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I made a console app to consume a Web API I just made. The console app code does not compile. It gives me the compilation error:

'System.Net.Http.HttpContent' does not contain a definition for 
'ReadAsAsync' and no extension method 'ReadAsAsync' accepting a 
first argument of type 'System.Net.Http.HttpContent' could be 
found (are you missing a using directive or an assembly reference?)

Here's a test method in which this error occurs.

static IEnumerable<Foo> GetAllFoos()
{
  using (HttpClient client = new HttpClient())
  {
    client.DefaultRequestHeaders.Add("appkey", "myapp_key");

    var response = client.GetAsync("http://localhost:57163/api/foo").Result;

    if (response.IsSuccessStatusCode)
      return response.Content.ReadAsAsync<IEnumerable<Foo>>().Result.ToList();
  }

  return null;
}

I have used this method and consumed it from an MVC client.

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up vote 60 down vote accepted

After a long struggle, I found the solution.

Solution: Add a reference to System.Net.Http.Formatting.dll. This assembly is also available in the C:\Program Files\Microsoft ASP.NET\ASP.NET MVC 4\Assemblies folder.

The method ReadAsAsync is an extension method declared in the class HttpContentExtensions, which is in the namespace System.Net.Http in the library System.Net.Http.Formatting.

Reflector came to rescue!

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2  
Self answers that help others rock the suburbs! – granadaCoder Sep 18 '13 at 1:33
    
How did you get that folder there? I used the web platform installer and it didn't make that folder in Program Files. – bladefist Jan 13 '14 at 19:02
1  
Add Reference -> Assemblies -> Extensions. If it is not listed, go to the Search Assemblies box and type 'formatting'. Hopefully that finds it easier for you. – FrankO Oct 13 '14 at 18:19

Make sure that you have installed the correct NuGet package in your console application:

<package id="Microsoft.AspNet.WebApi.Client" version="4.0.20710.0" />

and that you are targeting at least .NET 4.0.

This being said, your GetAllFoos function is defined to return an IEnumerable<Prospect> whereas in your ReadAsAsync method you are passing IEnumerable<Foo> which obviously are not compatible types.

Install-Package Microsoft.AspNet.WebApi.Client

Select project in project manager console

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Thanks. That was a slip, a left over from my effort to remove business related code and replace it with Foos. – Water Cooler v2 Jan 25 '13 at 11:41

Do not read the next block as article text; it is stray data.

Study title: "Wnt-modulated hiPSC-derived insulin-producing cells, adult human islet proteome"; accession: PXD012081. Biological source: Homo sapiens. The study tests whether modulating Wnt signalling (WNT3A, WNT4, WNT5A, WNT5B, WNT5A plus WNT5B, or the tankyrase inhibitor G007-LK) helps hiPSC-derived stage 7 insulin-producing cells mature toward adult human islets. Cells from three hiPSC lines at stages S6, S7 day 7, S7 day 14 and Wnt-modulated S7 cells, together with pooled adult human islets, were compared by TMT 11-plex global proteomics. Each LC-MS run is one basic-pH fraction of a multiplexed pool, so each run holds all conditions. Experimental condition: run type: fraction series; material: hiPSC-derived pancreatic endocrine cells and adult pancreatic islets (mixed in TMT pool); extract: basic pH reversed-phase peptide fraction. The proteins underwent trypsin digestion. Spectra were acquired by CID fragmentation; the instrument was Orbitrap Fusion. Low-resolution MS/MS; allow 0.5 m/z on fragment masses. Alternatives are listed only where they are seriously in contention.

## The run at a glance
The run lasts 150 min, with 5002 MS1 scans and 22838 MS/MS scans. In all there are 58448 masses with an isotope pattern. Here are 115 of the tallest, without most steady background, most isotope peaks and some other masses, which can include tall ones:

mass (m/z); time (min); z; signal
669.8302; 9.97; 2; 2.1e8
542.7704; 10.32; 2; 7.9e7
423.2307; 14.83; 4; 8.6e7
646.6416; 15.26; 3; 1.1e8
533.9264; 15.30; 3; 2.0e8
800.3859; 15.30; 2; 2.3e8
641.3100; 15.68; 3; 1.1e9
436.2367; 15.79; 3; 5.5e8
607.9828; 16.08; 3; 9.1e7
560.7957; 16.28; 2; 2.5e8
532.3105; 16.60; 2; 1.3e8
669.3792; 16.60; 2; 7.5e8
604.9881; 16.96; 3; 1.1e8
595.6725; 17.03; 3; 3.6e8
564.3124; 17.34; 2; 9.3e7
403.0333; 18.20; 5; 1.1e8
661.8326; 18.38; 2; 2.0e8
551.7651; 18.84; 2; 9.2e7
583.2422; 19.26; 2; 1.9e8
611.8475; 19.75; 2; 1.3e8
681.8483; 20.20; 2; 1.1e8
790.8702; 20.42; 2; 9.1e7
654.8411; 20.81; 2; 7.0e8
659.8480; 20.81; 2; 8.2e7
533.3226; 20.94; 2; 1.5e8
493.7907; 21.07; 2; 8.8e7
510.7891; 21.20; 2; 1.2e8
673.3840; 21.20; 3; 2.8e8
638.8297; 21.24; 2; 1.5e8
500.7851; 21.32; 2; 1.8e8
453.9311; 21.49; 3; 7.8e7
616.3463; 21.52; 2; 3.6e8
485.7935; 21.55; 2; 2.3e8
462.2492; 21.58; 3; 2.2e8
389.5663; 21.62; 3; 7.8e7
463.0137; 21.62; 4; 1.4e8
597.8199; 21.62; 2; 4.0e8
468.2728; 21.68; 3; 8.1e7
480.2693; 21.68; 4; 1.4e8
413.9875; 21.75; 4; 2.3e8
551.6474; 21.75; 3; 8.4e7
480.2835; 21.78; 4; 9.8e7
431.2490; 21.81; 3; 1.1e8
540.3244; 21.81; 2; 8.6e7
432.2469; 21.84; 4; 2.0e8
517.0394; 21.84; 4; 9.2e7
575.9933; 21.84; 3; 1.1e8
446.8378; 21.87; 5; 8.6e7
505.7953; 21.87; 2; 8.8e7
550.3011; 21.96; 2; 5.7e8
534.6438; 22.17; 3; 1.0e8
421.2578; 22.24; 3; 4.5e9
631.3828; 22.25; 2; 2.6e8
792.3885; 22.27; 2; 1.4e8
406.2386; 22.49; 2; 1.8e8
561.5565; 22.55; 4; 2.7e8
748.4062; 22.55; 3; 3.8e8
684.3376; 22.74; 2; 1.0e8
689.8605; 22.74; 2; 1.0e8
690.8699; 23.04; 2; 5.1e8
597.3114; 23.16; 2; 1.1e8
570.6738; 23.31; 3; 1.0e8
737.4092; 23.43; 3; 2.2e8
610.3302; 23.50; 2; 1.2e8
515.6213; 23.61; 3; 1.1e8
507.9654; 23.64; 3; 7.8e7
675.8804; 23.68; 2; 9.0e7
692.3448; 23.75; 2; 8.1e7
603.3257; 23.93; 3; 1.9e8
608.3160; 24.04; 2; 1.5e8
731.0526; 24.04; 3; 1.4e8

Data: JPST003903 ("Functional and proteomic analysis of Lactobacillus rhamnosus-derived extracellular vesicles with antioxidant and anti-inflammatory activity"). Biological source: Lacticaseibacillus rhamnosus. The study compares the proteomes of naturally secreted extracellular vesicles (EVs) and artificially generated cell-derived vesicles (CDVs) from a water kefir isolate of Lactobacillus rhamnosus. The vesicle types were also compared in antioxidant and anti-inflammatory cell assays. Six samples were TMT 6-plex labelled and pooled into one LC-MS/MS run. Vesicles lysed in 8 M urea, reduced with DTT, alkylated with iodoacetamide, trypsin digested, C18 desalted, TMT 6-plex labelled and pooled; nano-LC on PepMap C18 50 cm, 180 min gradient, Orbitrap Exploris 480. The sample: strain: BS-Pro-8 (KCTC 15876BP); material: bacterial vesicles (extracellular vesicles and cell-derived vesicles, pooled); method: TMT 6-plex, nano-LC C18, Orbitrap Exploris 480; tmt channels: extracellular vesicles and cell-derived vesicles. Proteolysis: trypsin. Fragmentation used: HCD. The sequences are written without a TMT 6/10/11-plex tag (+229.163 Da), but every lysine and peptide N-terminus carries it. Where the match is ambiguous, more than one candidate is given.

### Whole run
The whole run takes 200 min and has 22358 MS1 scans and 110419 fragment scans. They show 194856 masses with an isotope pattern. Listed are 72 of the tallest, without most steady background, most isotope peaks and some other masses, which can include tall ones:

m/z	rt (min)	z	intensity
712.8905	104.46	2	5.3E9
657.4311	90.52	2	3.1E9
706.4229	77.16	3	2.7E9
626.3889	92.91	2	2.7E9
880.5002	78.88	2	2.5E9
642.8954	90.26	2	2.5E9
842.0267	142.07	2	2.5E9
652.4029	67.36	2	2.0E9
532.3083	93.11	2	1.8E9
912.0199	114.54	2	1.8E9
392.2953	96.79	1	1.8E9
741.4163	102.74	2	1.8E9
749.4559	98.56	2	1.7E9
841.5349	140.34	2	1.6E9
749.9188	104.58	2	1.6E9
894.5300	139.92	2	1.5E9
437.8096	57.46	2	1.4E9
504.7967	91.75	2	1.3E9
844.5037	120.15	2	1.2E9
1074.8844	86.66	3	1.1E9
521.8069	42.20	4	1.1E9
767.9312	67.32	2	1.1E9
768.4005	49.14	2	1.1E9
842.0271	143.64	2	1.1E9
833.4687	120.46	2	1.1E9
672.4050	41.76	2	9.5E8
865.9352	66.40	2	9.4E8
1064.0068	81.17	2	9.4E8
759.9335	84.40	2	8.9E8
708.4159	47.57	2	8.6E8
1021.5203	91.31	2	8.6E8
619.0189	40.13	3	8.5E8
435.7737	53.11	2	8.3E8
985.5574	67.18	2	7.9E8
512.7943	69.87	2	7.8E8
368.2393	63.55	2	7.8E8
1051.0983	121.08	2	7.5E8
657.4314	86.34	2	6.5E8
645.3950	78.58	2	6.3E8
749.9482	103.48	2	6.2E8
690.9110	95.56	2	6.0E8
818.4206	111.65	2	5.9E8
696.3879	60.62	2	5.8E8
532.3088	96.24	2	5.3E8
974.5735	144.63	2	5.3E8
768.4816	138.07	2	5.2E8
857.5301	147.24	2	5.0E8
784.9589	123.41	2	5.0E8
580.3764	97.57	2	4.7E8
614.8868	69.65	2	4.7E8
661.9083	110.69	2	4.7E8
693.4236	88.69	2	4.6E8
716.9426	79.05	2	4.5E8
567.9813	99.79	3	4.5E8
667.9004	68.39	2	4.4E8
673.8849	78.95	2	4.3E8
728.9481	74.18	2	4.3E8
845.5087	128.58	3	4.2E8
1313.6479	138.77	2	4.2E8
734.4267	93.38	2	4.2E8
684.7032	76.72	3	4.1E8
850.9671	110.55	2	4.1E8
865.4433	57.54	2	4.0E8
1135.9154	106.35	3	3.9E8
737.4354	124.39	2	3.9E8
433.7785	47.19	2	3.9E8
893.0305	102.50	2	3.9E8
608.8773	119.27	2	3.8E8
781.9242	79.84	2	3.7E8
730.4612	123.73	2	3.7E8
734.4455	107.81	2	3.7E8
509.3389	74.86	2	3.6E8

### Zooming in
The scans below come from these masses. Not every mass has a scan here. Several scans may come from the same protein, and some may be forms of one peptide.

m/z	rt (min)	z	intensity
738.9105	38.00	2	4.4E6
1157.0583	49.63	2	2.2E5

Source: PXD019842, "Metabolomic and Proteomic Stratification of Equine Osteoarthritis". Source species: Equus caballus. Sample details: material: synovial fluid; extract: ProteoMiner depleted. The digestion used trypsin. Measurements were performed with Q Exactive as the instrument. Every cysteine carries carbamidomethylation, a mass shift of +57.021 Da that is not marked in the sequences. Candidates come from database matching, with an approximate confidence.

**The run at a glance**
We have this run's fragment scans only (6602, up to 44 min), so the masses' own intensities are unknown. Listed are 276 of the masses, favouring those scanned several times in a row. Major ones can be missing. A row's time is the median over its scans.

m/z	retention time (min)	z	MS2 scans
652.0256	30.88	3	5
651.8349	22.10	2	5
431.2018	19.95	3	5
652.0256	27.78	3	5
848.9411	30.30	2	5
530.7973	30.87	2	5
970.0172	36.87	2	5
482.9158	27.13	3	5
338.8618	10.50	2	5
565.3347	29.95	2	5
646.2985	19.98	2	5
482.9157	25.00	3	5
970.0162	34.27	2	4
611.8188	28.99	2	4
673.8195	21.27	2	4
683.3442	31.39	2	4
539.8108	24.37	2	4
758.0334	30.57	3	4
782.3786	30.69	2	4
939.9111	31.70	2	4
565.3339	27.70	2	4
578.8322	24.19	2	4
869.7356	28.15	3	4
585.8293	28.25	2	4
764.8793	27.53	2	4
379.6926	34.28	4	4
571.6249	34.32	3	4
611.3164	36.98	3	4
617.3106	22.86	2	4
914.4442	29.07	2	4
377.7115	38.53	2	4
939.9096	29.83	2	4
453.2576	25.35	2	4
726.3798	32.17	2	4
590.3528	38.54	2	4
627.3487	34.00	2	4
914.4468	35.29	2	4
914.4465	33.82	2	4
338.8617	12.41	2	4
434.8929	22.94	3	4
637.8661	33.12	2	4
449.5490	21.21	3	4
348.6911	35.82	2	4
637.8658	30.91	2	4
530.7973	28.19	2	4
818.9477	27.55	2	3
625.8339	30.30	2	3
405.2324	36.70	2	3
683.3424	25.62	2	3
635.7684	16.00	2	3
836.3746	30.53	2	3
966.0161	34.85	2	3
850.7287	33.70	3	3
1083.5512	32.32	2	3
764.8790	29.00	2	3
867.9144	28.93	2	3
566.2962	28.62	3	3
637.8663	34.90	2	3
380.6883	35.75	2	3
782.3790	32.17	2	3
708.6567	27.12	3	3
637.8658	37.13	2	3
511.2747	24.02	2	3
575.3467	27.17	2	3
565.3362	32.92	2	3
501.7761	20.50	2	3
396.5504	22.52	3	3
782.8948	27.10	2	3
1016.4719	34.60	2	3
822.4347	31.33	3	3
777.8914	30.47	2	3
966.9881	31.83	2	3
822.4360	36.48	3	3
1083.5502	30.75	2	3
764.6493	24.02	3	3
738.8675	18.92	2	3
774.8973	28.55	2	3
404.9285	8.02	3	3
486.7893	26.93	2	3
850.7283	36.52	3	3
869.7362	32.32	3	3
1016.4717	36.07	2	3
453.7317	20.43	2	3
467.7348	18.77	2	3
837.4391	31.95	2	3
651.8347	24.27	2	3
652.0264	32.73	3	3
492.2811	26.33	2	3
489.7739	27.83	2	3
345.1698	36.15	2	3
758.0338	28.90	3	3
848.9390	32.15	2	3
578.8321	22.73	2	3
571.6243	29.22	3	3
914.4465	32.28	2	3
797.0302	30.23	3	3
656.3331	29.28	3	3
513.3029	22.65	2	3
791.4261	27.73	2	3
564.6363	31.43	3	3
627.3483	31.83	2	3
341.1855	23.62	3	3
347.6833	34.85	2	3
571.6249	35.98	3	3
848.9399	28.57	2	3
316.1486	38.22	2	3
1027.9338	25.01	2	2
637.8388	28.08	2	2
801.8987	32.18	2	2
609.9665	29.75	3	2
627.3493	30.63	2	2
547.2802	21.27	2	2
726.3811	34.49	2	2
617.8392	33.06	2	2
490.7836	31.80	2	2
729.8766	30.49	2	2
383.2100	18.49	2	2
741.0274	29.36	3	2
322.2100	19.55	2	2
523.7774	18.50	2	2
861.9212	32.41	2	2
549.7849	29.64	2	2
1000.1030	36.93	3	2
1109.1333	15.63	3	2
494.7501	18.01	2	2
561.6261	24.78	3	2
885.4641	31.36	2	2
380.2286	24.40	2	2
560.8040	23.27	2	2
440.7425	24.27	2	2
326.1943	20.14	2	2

I don't understand. I am already targeting the .NET 4.0 framework in my Console app properties. Do I need to set a reference to this library Microsoft.AspNet.WebAPI.Client.dll? I never set any such reference in the ASP.NET MVC project that also consume my Web API and works just fine. – Water Cooler v2 Jan 25 '13 at 11:46
1  
You need to install the Microsoft.AspNet.WebApi.Client NuGet. This will download the latest version from the internet and reference the assembly in your console application. That's exactly what the ASP.NET MVC project template does and is the reason why you don't need to install anything for it to work. But in your console application there's no such thing. – Darin Dimitrov Jan 25 '13 at 11:47
    
Thanks. I did what you said. I have 12 projects in my solution, but for some strange reason, after I said 'install-package Microsoft.AspNet.WebApi.Client' in the Library Package Manager console, it printed its usual trace and then said 'Successfully installed Microsoft.AspNet.WebApi.Client in MyMVCProjectNameAndNotMyConsoleProjectName'. The next time I selected my Console project and typed the same thing in the package manager console. It said MyMVCProjectName already references Microsoft.AspNet.WebApi.Client. I am confused. – Water Cooler v2 Jan 25 '13 at 12:16
    
Yeah me too. Start from scratch. New console application, open up the NuGet console, type Install-Package Microsoft.AspNet.WebApi.Client and try the code. – Darin Dimitrov Jan 25 '13 at 12:20

or if you have VS 2012 you can goto the package manager console and type Install-Package Microsoft.AspNet.WebApi.Client

This would download the latest version of the package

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This fixed it for me. - using VS2013 – Dan Rayson Apr 2 '15 at 13:12

Adding a reference to System.Net.Http.Formatting.dll may cause DLL mismatch issues. Right now, System.Net.Http.Formatting.dll appears to reference version 4.5.0.0 of Newtonsoft.Json.DLL, whereas the latest version is 6.0.0.0. That means you'll need to also add a binding redirect to avoid a .NET Assembly exception if you reference the latest Newtonsoft NuGet package or DLL:

<dependentAssembly>
   <assemblyIdentity name="Newtonsoft.Json" publicKeyToken="30ad4fe6b2a6aeed" culture="neutral" />
    <bindingRedirect oldVersion="0.0.0.0-6.0.0.0" newVersion="6.0.0.0" />
 </dependentAssembly> 

So an alternative solution to adding a reference to System.Net.Http.Formatting.dll is to read the response as a string and then desearalize yourself with JsonConvert.DeserializeObject(responseAsString). The full method would be:

public async Task<T> GetHttpResponseContentAsType(string baseUrl, string subUrl)
{
     using (var client = new HttpClient())
     {
         client.BaseAddress = new Uri(baseUrl);
         client.DefaultRequestHeaders.Accept.Clear();
         client.DefaultRequestHeaders.Accept.Add(new MediaTypeWithQualityHeaderValue("application/json"));

         HttpResponseMessage response = await client.GetAsync(subUrl);
         response.EnsureSuccessStatusCode();
         var responseAsString = await response.Content.ReadAsStringAsync();
         var responseAsConcreteType = JsonConvert.DeserializeObject<T>(responseAsString);
         return responseAsConcreteType;
      }
}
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